A “Long COVID” Story
Unfortunately, once a COVID-19 active infection subsides it may only be the beginning of a long, arduous, and incomplete return to normal life
by Sheryll Mangahas and Adam Grossman
Upon entering year 3 of the coronavirus disease 2019 (COVID-19) pandemic, the number of COVID-19 cases in the US has reached 77 million1. This is certainly an underestimate of the true number of people who have experienced COVID-19. Unfortunately, once a COVID-19 active infection subsides it may only be the beginning of a long, arduous, and incomplete return to normal life because of post-viral sequelae.
Within the medical community, post-viral illnesses have been known for quite some time. Other common viruses, including influenza, enterovirus, and Epstein-Barr virus, are known to have health repercussions after acute infection. These include chronic fatigue and neurological disorders. The recognition that post-viral sequelae of COVID-19 could last a long time has turned a relatively obscure field of research into a predominant topic.
Recent studies suggest that around 10% of COVID-19 patients experience post-acute sequelae of SARS-CoV-2 (PASC), more commonly called “long COVID”, effects that last weeks or months after their initial infection. The symptoms of PASC have a wide range of severity and have been observed in a multitude of organ systems. Common symptoms include fatigue, memory issues, gastrointestinal disturbances, altered sleep patterns, and continued trouble with breathing. Other reported symptoms of PASC include development of muscle weakness, joint pain, altered heart function, kidney disease, and overactive bladder. Often people with PASC must contend with their inability to resume their pre-COVID-19 life due to their limitations, sometimes leading to anxiety and depression.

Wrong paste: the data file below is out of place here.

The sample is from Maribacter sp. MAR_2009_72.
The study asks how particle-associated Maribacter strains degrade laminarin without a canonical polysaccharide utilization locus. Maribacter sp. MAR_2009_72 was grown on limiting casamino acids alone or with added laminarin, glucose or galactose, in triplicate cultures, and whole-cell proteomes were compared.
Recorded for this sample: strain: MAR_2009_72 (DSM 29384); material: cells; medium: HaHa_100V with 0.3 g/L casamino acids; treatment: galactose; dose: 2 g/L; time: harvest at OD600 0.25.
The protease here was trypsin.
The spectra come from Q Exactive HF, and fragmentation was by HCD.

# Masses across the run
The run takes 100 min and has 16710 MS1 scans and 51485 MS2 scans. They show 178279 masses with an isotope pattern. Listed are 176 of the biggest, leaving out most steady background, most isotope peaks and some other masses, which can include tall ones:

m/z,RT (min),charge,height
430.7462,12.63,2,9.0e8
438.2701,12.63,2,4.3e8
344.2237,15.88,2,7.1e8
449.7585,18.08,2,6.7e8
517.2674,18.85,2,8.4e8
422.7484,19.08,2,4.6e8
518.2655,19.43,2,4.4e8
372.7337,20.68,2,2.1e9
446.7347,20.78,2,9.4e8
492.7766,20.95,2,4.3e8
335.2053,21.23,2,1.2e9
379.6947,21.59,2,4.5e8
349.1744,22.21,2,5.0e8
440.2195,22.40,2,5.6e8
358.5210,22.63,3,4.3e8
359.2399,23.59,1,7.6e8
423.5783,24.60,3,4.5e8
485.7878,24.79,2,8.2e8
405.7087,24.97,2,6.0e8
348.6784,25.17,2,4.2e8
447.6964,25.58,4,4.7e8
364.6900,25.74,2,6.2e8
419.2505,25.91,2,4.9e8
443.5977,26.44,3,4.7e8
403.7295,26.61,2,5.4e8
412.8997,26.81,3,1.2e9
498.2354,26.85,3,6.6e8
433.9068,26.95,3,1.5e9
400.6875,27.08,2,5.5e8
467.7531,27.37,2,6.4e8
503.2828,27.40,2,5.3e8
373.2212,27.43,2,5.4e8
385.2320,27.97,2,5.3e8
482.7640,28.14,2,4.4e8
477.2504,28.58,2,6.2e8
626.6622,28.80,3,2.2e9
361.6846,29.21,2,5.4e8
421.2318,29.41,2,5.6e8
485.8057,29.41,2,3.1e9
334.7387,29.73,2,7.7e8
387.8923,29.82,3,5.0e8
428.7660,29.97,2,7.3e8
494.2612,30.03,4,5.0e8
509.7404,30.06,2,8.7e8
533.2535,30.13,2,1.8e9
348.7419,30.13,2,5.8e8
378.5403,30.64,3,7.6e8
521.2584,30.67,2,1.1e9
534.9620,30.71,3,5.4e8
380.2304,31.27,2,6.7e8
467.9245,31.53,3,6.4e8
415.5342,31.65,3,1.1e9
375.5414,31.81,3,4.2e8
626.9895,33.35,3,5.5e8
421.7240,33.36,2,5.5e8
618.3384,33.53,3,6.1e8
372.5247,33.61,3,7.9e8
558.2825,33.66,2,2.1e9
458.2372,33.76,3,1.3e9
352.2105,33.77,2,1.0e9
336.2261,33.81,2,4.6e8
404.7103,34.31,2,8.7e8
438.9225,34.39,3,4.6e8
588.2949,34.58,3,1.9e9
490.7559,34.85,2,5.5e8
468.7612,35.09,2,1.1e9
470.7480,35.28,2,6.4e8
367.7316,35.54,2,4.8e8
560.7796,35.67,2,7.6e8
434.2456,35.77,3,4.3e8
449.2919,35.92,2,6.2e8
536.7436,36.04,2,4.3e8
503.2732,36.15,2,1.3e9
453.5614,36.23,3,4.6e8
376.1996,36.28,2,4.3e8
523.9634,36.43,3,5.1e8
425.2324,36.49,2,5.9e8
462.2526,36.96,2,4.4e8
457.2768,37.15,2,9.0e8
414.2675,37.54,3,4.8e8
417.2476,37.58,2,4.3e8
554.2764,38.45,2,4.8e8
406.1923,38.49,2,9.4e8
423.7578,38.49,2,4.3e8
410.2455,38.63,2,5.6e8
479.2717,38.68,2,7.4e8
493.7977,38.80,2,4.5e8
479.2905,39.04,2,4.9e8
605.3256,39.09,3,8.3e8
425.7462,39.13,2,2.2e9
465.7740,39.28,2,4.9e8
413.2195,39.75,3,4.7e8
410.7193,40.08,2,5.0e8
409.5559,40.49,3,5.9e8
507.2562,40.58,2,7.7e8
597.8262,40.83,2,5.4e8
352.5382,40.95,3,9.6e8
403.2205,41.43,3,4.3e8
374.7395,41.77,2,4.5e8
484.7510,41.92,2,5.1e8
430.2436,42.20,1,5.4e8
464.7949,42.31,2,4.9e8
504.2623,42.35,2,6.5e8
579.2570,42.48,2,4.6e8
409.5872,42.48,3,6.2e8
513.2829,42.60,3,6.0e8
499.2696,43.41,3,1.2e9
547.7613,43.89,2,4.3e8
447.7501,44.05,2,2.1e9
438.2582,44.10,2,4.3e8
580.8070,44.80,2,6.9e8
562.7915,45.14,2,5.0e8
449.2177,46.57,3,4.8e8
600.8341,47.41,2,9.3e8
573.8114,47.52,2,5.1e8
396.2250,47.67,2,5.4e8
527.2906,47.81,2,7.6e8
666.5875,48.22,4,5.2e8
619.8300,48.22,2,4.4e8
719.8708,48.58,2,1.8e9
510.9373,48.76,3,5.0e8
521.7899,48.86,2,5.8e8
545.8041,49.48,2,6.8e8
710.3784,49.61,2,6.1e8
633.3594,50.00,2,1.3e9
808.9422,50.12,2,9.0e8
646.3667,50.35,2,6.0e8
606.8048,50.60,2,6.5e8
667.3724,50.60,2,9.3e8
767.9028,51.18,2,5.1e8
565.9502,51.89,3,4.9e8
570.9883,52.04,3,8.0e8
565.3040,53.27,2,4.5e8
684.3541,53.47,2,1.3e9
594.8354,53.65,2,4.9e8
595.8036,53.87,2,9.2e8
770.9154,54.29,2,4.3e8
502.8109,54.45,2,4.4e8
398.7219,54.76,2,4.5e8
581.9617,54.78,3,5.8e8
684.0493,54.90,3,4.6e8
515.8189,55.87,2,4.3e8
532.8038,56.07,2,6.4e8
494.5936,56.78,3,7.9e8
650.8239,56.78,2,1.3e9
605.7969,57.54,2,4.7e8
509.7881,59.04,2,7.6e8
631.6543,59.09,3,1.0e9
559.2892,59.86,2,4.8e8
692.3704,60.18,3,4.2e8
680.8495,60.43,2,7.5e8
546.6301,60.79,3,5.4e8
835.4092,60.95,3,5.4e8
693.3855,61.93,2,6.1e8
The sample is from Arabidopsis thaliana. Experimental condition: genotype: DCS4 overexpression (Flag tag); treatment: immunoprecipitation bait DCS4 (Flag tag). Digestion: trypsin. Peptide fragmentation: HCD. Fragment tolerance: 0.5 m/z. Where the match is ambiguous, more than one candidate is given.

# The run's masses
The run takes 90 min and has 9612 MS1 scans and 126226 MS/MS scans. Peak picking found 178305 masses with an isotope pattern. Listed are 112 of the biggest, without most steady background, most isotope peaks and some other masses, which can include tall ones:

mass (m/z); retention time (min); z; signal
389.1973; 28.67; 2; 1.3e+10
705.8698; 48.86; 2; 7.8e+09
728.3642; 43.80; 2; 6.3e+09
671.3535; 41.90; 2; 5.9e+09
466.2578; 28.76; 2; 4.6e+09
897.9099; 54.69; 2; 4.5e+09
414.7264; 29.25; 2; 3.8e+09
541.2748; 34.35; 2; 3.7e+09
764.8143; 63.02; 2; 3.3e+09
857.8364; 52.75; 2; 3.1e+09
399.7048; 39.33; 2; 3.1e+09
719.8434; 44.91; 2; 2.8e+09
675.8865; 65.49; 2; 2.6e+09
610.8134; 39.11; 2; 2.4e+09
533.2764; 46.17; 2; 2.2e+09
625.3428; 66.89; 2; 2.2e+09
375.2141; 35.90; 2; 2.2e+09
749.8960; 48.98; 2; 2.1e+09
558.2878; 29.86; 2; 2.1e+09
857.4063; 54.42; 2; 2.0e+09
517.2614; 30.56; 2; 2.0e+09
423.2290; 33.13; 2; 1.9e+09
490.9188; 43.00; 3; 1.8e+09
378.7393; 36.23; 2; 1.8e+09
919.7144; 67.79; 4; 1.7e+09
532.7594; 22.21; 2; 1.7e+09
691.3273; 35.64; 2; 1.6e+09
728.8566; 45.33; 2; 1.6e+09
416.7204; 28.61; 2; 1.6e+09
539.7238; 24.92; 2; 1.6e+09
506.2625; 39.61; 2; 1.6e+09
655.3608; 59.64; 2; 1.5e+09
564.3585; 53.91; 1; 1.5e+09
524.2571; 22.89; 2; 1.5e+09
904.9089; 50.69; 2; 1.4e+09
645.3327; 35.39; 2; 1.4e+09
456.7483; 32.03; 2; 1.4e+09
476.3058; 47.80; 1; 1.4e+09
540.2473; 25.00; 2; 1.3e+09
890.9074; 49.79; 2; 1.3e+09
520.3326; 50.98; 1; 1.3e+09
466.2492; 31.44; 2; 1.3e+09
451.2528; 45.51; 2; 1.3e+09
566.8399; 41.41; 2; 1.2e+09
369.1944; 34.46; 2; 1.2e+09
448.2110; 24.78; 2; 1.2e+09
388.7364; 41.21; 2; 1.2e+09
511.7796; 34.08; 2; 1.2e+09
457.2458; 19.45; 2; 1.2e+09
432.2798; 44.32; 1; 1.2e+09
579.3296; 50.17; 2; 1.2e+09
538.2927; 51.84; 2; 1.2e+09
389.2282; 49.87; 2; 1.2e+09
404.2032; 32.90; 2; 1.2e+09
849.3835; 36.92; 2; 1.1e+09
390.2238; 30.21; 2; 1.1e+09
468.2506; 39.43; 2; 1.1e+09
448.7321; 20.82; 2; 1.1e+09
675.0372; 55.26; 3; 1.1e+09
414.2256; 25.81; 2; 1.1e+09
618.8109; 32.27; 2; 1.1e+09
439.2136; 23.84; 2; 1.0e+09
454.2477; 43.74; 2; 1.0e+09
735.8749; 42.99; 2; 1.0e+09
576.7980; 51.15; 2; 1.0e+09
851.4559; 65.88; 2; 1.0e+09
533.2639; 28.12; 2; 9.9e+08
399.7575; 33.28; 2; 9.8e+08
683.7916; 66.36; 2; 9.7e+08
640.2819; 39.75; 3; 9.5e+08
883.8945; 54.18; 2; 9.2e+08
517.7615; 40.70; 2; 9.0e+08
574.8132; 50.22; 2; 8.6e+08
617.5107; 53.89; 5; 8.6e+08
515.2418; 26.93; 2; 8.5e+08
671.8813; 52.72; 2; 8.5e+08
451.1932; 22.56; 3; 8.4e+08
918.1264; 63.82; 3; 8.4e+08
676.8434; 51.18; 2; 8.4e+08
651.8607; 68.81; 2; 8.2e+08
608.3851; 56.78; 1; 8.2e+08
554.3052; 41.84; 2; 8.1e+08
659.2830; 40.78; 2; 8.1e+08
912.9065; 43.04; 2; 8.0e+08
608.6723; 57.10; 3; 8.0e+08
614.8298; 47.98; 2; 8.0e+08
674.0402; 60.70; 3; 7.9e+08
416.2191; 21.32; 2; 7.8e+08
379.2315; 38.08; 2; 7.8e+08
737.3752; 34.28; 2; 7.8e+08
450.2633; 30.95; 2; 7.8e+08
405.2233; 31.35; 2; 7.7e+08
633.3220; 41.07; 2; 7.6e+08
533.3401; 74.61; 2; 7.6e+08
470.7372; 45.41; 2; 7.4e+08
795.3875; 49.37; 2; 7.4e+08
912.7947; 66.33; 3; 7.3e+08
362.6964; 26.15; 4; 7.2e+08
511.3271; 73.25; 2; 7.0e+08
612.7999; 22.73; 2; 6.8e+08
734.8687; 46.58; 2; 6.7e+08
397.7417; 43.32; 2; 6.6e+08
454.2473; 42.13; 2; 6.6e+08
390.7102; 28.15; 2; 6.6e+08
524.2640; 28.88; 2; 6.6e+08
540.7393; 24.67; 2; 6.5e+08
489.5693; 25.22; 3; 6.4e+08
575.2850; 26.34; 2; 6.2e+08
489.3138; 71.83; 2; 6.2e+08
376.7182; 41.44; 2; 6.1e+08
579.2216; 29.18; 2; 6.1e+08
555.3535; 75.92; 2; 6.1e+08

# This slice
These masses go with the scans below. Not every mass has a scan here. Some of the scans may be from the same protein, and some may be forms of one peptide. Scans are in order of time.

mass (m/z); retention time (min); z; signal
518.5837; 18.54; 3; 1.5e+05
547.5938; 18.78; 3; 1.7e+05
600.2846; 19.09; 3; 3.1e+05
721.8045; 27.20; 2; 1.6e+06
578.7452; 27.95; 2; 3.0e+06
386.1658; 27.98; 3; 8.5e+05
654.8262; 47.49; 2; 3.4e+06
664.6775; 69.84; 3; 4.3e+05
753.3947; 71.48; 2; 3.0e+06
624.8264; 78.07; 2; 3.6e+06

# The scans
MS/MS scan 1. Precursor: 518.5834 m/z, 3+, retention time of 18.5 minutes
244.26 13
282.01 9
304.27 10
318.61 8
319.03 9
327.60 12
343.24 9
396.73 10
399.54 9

Clinics have sprung up around the US to help people experiencing PASC try to find a way back to their pre-COVID-19 life. These clinics may provide oxygen therapy to help relieve breathing difficulties. Interestingly, COVID-19 causes some people to adopt shallow breathing during infection to prevent spasms of coughing so the clinics can help them re-learn to take a normal breath. They also may impart techniques to help with newfound memory limitations. The majority of PASC patients recover at least partially, but some cannot return to full-time work and others may have permanent partial or full disability.
The NIH launched Researching COVID to Enhance Recovery (RECOVER) in February 2021 to provide $1.1 billion over 4 years to gather information on patients upon recovery of COVID-19 and follow their health in the coming years. Since there is presently no way to predict who will develop PASC, the study will also follow asymptomatic COVID-19 patients to try to decipher why they did not develop symptoms. A thorough understanding of PASC will hopefully lead to a way to prevent something similar from occurring in future viral infections.
Before the appearance of SARS-CoV-2, severe acute respiratory syndrome coronavirus (SARS-CoV) caused a large outbreak in 2003 and Middle East respiratory syndrome (MERS) has had several outbreaks since it first appeared in 2012. Recovered patients from these viral infections also experienced effects long past their infections. The reported symptoms include severe fatigue and shortness of breath which have also been observed in PASC. These patients had a decreased quality of life along with increased medical costs2. The global scale of the current pandemic suggests that PASC could become another global health crisis on the heels of the pandemic, with costs that could be unprecedented. To the extent that employers are held liable for their employees’ SARS-CoV-2 infections this could also turn into a significant cost to the insurance industry.